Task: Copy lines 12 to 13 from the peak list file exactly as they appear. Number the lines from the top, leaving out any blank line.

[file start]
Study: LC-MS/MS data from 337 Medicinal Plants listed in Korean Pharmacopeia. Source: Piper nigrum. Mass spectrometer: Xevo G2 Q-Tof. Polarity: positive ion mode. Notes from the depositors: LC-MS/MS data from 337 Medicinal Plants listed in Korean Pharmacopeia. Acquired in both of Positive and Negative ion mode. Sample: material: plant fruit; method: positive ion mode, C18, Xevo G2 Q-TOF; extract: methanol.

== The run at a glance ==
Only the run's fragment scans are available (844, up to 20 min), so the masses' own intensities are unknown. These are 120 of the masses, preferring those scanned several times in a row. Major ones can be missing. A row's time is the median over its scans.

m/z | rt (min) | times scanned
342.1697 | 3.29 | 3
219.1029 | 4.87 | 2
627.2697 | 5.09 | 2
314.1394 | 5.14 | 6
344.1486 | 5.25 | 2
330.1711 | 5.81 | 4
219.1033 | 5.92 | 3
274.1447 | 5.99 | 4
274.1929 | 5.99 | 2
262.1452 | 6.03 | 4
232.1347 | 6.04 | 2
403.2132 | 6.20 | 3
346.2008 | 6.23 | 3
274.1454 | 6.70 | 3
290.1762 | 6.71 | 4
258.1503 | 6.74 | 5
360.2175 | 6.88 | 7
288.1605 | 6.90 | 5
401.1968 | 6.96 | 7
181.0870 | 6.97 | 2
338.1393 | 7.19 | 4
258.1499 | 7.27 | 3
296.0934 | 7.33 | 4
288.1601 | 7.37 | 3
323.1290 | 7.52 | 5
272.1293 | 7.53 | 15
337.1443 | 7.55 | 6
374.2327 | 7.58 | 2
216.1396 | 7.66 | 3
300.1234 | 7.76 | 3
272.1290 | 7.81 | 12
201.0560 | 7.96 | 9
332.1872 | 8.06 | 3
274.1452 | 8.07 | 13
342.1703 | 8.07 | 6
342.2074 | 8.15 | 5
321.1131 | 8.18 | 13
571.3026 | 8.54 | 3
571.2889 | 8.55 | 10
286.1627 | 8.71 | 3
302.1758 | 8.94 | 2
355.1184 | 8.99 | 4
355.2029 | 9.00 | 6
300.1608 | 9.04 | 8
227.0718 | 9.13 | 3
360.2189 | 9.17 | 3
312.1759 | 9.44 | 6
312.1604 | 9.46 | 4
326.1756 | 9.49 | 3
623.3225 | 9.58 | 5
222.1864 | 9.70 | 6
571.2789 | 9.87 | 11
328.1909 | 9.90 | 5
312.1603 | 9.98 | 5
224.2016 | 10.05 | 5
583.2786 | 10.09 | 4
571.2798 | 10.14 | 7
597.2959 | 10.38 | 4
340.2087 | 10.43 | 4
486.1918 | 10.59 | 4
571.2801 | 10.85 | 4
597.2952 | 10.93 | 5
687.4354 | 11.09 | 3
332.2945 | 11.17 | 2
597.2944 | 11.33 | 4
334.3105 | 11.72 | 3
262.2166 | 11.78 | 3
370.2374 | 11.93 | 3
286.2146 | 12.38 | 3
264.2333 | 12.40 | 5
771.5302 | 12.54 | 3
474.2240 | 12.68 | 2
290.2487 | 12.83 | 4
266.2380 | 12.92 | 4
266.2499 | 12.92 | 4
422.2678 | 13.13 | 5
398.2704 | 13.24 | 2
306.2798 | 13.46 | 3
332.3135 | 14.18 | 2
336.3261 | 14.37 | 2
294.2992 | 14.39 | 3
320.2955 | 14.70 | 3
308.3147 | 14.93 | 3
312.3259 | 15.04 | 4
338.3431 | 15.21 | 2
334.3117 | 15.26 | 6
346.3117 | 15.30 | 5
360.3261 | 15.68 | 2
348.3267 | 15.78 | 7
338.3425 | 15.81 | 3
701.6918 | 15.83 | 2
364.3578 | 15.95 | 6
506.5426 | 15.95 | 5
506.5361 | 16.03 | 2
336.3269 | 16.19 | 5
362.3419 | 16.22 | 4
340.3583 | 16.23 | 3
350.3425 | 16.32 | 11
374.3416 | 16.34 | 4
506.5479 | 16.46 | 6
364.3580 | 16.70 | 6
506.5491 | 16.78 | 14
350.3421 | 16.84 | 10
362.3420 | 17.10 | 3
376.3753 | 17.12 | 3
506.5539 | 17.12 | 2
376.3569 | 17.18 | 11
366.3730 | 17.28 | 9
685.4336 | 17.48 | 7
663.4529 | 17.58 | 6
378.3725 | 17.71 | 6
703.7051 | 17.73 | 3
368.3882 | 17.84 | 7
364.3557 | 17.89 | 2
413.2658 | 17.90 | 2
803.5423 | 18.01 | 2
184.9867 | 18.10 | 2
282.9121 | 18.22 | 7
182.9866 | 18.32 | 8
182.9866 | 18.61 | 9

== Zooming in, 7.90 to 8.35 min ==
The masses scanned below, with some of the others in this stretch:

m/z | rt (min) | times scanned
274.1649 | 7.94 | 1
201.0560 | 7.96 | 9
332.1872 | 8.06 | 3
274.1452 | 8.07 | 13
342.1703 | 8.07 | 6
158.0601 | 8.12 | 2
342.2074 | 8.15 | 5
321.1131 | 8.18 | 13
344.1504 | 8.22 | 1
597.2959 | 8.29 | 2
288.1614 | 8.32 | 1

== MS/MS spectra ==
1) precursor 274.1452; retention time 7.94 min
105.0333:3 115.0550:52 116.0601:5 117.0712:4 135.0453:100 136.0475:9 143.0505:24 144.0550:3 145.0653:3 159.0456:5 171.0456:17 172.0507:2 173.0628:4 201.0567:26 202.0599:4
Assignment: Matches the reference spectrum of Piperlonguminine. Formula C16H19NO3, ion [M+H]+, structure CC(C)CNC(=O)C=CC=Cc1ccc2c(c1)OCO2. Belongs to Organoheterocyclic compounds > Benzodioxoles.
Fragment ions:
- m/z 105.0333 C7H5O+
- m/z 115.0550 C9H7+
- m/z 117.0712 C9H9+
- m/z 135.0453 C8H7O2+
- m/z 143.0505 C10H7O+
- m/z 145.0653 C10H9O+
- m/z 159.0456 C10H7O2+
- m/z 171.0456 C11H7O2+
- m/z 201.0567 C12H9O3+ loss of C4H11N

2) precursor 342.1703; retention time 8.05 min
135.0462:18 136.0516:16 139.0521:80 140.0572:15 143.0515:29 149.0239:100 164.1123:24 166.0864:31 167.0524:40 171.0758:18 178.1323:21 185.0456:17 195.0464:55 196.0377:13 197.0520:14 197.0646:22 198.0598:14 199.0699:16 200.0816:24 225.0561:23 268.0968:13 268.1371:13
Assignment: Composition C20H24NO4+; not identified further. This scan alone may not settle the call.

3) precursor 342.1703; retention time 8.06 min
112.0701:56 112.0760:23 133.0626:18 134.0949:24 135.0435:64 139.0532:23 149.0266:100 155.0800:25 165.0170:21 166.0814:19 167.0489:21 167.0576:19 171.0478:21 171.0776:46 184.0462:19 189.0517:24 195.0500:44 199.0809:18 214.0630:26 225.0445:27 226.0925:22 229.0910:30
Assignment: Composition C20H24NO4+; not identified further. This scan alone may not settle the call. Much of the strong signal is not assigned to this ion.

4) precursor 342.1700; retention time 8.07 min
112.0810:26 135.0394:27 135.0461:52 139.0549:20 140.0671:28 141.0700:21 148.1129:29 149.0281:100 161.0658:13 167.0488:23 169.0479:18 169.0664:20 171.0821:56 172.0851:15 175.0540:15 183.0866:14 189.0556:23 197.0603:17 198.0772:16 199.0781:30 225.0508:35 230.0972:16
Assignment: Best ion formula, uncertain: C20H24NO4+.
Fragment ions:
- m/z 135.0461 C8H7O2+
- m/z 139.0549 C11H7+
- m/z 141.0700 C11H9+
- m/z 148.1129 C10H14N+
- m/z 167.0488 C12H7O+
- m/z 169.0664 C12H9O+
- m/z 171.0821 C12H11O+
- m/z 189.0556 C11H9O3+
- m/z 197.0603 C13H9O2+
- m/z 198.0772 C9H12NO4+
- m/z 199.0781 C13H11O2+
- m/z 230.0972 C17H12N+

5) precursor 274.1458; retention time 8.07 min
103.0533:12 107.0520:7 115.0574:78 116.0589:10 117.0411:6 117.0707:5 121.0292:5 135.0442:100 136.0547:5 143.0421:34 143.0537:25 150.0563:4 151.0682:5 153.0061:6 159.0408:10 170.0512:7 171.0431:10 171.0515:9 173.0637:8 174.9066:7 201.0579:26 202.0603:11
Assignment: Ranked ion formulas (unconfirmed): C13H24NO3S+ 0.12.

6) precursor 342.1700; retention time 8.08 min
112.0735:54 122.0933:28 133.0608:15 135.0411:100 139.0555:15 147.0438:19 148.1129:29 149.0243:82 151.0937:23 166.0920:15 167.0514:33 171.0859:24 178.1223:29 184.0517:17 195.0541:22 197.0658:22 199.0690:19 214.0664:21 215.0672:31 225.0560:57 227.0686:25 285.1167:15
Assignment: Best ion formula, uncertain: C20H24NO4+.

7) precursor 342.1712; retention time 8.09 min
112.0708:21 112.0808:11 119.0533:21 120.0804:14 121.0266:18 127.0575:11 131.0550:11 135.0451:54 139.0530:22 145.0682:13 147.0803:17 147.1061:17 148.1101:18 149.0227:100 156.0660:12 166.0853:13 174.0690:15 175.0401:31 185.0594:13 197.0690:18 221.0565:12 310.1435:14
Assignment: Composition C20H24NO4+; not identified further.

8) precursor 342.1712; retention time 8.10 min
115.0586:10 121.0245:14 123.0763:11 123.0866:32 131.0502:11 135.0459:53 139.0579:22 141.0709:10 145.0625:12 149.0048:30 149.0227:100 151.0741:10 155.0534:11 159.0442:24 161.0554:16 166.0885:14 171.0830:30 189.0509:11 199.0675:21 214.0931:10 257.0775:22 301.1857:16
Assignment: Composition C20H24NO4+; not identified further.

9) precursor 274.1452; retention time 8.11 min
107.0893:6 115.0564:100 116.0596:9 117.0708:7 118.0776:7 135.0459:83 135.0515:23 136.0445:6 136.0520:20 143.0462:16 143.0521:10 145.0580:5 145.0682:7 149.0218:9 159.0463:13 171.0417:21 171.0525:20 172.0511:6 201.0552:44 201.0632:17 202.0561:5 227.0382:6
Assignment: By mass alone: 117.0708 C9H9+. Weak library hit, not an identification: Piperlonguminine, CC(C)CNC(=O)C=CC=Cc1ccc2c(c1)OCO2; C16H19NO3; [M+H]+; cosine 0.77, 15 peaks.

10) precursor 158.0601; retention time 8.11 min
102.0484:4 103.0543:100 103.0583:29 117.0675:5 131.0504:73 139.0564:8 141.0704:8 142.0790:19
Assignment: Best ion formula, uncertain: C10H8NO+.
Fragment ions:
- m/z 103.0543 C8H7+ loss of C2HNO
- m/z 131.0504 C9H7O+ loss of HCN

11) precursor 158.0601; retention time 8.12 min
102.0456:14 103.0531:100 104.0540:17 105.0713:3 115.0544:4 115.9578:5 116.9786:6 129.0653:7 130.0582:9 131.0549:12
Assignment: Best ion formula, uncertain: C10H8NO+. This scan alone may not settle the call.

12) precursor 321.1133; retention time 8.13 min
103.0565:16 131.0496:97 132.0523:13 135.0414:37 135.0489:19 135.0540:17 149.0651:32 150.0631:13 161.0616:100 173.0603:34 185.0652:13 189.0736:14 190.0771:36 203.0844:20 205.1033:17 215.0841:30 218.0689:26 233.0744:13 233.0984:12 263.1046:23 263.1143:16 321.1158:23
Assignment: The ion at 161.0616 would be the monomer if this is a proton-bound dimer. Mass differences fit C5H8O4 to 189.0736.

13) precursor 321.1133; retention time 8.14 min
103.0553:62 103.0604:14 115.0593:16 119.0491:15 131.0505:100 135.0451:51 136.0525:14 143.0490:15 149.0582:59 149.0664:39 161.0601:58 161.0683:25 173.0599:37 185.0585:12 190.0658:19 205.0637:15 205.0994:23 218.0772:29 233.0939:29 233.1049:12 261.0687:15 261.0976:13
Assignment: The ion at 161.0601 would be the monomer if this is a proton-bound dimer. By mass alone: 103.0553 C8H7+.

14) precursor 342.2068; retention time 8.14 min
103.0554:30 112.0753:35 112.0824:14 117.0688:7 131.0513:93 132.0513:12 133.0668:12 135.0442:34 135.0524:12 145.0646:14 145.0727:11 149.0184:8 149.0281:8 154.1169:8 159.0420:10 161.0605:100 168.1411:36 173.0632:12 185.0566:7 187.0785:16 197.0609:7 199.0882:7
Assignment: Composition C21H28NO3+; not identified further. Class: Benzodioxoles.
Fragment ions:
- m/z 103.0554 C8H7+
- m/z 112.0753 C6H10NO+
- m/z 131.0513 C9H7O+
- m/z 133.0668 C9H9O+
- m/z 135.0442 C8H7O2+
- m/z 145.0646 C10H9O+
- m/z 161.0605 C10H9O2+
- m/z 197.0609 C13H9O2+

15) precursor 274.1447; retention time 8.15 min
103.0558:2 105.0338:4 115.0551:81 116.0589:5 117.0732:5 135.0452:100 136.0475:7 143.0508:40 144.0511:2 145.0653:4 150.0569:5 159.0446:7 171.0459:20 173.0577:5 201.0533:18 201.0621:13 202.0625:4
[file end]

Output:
274.1447 | 5.99 | 4
274.1929 | 5.99 | 2